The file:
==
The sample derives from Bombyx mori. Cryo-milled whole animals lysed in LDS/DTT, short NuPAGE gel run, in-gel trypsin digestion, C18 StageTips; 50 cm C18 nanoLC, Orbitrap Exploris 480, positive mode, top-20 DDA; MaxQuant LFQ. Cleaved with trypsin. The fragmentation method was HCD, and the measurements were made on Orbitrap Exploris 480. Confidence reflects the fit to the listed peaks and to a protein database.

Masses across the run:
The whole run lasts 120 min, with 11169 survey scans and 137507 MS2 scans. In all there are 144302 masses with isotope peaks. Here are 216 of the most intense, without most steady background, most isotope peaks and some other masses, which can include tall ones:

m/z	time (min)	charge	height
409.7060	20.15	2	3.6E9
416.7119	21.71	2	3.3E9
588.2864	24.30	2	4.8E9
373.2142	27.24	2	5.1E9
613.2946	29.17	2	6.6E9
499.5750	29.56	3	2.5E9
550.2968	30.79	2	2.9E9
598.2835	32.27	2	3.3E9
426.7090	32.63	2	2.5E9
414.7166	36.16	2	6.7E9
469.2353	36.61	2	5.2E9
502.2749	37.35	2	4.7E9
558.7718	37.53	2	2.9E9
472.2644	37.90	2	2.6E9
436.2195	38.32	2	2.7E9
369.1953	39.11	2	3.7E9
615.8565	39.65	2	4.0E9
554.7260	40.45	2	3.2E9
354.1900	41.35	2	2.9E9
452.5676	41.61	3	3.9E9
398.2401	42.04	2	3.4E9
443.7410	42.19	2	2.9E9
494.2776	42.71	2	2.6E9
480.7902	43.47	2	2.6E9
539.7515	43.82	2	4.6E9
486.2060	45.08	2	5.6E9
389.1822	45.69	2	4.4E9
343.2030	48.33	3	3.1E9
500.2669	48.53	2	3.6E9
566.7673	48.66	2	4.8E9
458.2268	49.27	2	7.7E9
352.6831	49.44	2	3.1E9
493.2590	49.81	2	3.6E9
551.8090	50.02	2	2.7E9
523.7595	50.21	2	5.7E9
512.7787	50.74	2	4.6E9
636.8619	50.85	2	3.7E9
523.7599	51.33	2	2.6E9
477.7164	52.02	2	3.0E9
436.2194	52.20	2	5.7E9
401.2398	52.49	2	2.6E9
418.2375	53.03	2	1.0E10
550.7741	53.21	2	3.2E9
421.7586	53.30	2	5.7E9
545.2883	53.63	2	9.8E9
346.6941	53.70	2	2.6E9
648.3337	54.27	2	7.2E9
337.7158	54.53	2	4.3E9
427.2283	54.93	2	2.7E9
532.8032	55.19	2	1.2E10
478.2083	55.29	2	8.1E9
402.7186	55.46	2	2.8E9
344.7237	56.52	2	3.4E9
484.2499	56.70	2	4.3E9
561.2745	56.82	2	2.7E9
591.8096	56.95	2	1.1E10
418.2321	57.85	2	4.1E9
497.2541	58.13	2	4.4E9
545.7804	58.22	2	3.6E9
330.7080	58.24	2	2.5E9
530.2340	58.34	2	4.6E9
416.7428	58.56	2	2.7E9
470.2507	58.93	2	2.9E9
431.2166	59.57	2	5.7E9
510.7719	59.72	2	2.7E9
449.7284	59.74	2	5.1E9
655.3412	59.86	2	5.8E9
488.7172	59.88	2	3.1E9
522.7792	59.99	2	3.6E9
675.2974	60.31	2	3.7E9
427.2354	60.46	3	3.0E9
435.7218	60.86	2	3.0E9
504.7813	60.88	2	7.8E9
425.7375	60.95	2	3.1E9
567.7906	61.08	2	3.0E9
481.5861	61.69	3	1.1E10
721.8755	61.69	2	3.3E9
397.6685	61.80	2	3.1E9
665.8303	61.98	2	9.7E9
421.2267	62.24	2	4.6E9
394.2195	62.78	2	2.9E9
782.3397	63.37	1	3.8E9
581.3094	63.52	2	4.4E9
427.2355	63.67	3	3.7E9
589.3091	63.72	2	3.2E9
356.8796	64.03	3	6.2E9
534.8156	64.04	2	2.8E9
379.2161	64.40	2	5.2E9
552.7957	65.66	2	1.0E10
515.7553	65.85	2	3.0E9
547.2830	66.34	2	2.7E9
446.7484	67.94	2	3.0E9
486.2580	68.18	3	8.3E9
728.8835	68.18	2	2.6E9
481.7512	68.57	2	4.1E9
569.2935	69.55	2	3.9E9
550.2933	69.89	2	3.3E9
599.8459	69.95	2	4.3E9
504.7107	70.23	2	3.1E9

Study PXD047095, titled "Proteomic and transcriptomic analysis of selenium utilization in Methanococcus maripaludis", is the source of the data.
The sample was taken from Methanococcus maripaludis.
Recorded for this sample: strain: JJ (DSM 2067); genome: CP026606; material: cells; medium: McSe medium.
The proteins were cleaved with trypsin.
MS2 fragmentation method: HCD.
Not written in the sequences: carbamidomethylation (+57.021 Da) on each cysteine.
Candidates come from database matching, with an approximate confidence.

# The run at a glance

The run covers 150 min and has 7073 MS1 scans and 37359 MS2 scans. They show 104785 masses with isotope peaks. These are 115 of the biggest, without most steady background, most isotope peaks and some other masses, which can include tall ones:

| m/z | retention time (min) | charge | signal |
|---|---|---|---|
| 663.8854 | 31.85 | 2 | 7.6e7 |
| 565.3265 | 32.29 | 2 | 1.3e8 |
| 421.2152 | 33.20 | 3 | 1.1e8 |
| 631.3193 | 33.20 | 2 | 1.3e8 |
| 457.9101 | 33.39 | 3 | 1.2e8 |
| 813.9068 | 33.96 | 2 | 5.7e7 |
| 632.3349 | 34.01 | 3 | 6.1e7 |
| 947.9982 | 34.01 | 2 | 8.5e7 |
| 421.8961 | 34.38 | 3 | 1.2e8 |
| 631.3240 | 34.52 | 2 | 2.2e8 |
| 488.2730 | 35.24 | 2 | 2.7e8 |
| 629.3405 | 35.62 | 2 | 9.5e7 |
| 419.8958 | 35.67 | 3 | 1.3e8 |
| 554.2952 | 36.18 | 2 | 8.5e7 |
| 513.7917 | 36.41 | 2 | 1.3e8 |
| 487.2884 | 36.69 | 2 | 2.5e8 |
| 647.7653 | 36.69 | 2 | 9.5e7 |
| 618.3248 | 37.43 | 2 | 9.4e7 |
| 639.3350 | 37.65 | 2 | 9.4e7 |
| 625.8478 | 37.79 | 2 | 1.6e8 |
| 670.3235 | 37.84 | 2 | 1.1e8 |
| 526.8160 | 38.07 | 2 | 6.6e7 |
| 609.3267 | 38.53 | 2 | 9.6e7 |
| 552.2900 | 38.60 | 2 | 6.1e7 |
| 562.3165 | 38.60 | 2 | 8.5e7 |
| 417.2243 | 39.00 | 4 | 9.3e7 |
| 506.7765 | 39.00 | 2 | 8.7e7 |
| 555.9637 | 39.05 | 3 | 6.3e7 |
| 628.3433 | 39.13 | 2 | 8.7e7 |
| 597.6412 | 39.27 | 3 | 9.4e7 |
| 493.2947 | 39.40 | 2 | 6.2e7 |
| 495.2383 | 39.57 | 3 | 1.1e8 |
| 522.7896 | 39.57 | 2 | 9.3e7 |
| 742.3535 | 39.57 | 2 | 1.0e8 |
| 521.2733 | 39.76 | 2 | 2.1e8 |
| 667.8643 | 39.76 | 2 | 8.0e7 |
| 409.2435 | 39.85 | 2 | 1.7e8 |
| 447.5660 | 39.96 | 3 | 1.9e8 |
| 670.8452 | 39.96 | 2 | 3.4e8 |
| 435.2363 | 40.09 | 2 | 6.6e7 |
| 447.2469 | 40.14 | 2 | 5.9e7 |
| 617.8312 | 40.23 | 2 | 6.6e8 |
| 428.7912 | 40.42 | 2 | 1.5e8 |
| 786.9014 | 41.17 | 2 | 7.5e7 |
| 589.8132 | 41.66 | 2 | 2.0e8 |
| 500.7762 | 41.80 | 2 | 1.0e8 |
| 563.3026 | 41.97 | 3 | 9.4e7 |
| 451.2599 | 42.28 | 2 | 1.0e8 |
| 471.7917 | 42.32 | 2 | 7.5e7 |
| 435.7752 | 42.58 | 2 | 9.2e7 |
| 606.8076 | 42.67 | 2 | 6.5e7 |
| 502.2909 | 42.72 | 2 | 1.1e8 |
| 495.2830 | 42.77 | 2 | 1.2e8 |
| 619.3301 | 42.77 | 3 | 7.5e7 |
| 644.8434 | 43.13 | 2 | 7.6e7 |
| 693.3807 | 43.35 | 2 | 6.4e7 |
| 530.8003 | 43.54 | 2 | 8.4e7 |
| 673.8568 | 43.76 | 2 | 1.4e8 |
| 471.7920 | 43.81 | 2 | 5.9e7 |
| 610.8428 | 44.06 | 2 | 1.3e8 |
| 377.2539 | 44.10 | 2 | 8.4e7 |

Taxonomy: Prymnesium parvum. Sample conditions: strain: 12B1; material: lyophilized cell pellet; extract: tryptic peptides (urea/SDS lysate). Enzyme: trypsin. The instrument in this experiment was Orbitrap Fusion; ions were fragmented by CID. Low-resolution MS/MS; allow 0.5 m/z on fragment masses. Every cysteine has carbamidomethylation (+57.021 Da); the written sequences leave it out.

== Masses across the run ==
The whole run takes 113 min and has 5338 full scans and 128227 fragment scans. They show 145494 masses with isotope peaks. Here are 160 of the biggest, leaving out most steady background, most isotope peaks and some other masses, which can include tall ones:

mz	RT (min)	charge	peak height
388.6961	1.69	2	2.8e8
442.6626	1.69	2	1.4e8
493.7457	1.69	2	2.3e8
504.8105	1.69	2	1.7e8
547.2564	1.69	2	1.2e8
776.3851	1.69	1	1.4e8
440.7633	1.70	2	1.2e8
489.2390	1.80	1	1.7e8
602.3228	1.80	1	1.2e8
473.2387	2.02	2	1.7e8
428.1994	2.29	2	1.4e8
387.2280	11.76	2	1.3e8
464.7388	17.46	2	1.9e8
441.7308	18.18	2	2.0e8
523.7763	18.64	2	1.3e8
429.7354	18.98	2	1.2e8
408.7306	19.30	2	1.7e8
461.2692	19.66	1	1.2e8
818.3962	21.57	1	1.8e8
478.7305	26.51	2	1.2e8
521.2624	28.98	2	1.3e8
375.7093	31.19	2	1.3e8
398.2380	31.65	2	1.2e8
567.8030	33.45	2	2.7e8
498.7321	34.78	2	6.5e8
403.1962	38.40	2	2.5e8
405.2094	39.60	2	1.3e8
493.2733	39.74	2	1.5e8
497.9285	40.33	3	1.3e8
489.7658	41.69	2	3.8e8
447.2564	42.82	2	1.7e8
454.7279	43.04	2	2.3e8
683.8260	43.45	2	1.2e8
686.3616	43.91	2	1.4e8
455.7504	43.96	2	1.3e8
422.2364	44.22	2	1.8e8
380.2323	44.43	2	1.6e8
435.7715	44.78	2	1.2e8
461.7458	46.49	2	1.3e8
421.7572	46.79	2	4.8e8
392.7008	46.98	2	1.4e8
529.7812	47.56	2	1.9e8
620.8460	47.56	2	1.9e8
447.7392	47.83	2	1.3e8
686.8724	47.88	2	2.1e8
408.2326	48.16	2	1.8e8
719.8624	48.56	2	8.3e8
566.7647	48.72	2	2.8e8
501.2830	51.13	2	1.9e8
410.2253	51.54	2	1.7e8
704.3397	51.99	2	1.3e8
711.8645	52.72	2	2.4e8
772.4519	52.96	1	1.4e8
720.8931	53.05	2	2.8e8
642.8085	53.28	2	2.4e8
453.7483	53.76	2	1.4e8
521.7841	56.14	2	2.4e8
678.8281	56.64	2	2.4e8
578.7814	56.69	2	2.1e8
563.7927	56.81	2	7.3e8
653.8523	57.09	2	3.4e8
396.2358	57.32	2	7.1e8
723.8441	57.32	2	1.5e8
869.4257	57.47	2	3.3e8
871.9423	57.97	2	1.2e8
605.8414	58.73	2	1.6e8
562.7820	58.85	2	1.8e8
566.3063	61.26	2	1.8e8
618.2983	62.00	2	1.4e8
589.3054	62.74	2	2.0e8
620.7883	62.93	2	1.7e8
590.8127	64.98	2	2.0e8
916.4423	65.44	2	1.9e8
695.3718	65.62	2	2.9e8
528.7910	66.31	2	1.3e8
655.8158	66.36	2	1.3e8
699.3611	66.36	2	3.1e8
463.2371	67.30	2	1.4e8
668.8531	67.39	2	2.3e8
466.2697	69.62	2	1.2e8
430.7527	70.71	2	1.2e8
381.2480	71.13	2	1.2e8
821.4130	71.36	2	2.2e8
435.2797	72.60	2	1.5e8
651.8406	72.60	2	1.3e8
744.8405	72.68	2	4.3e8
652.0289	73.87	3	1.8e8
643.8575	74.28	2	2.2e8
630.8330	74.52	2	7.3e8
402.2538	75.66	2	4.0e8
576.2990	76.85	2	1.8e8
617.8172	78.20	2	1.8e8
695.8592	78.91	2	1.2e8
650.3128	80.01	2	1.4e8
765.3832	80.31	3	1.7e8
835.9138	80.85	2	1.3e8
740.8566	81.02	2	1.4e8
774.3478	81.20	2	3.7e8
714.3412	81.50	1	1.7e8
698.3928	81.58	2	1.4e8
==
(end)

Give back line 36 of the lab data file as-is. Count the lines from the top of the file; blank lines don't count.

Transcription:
352.6831	49.44	2	3.1E9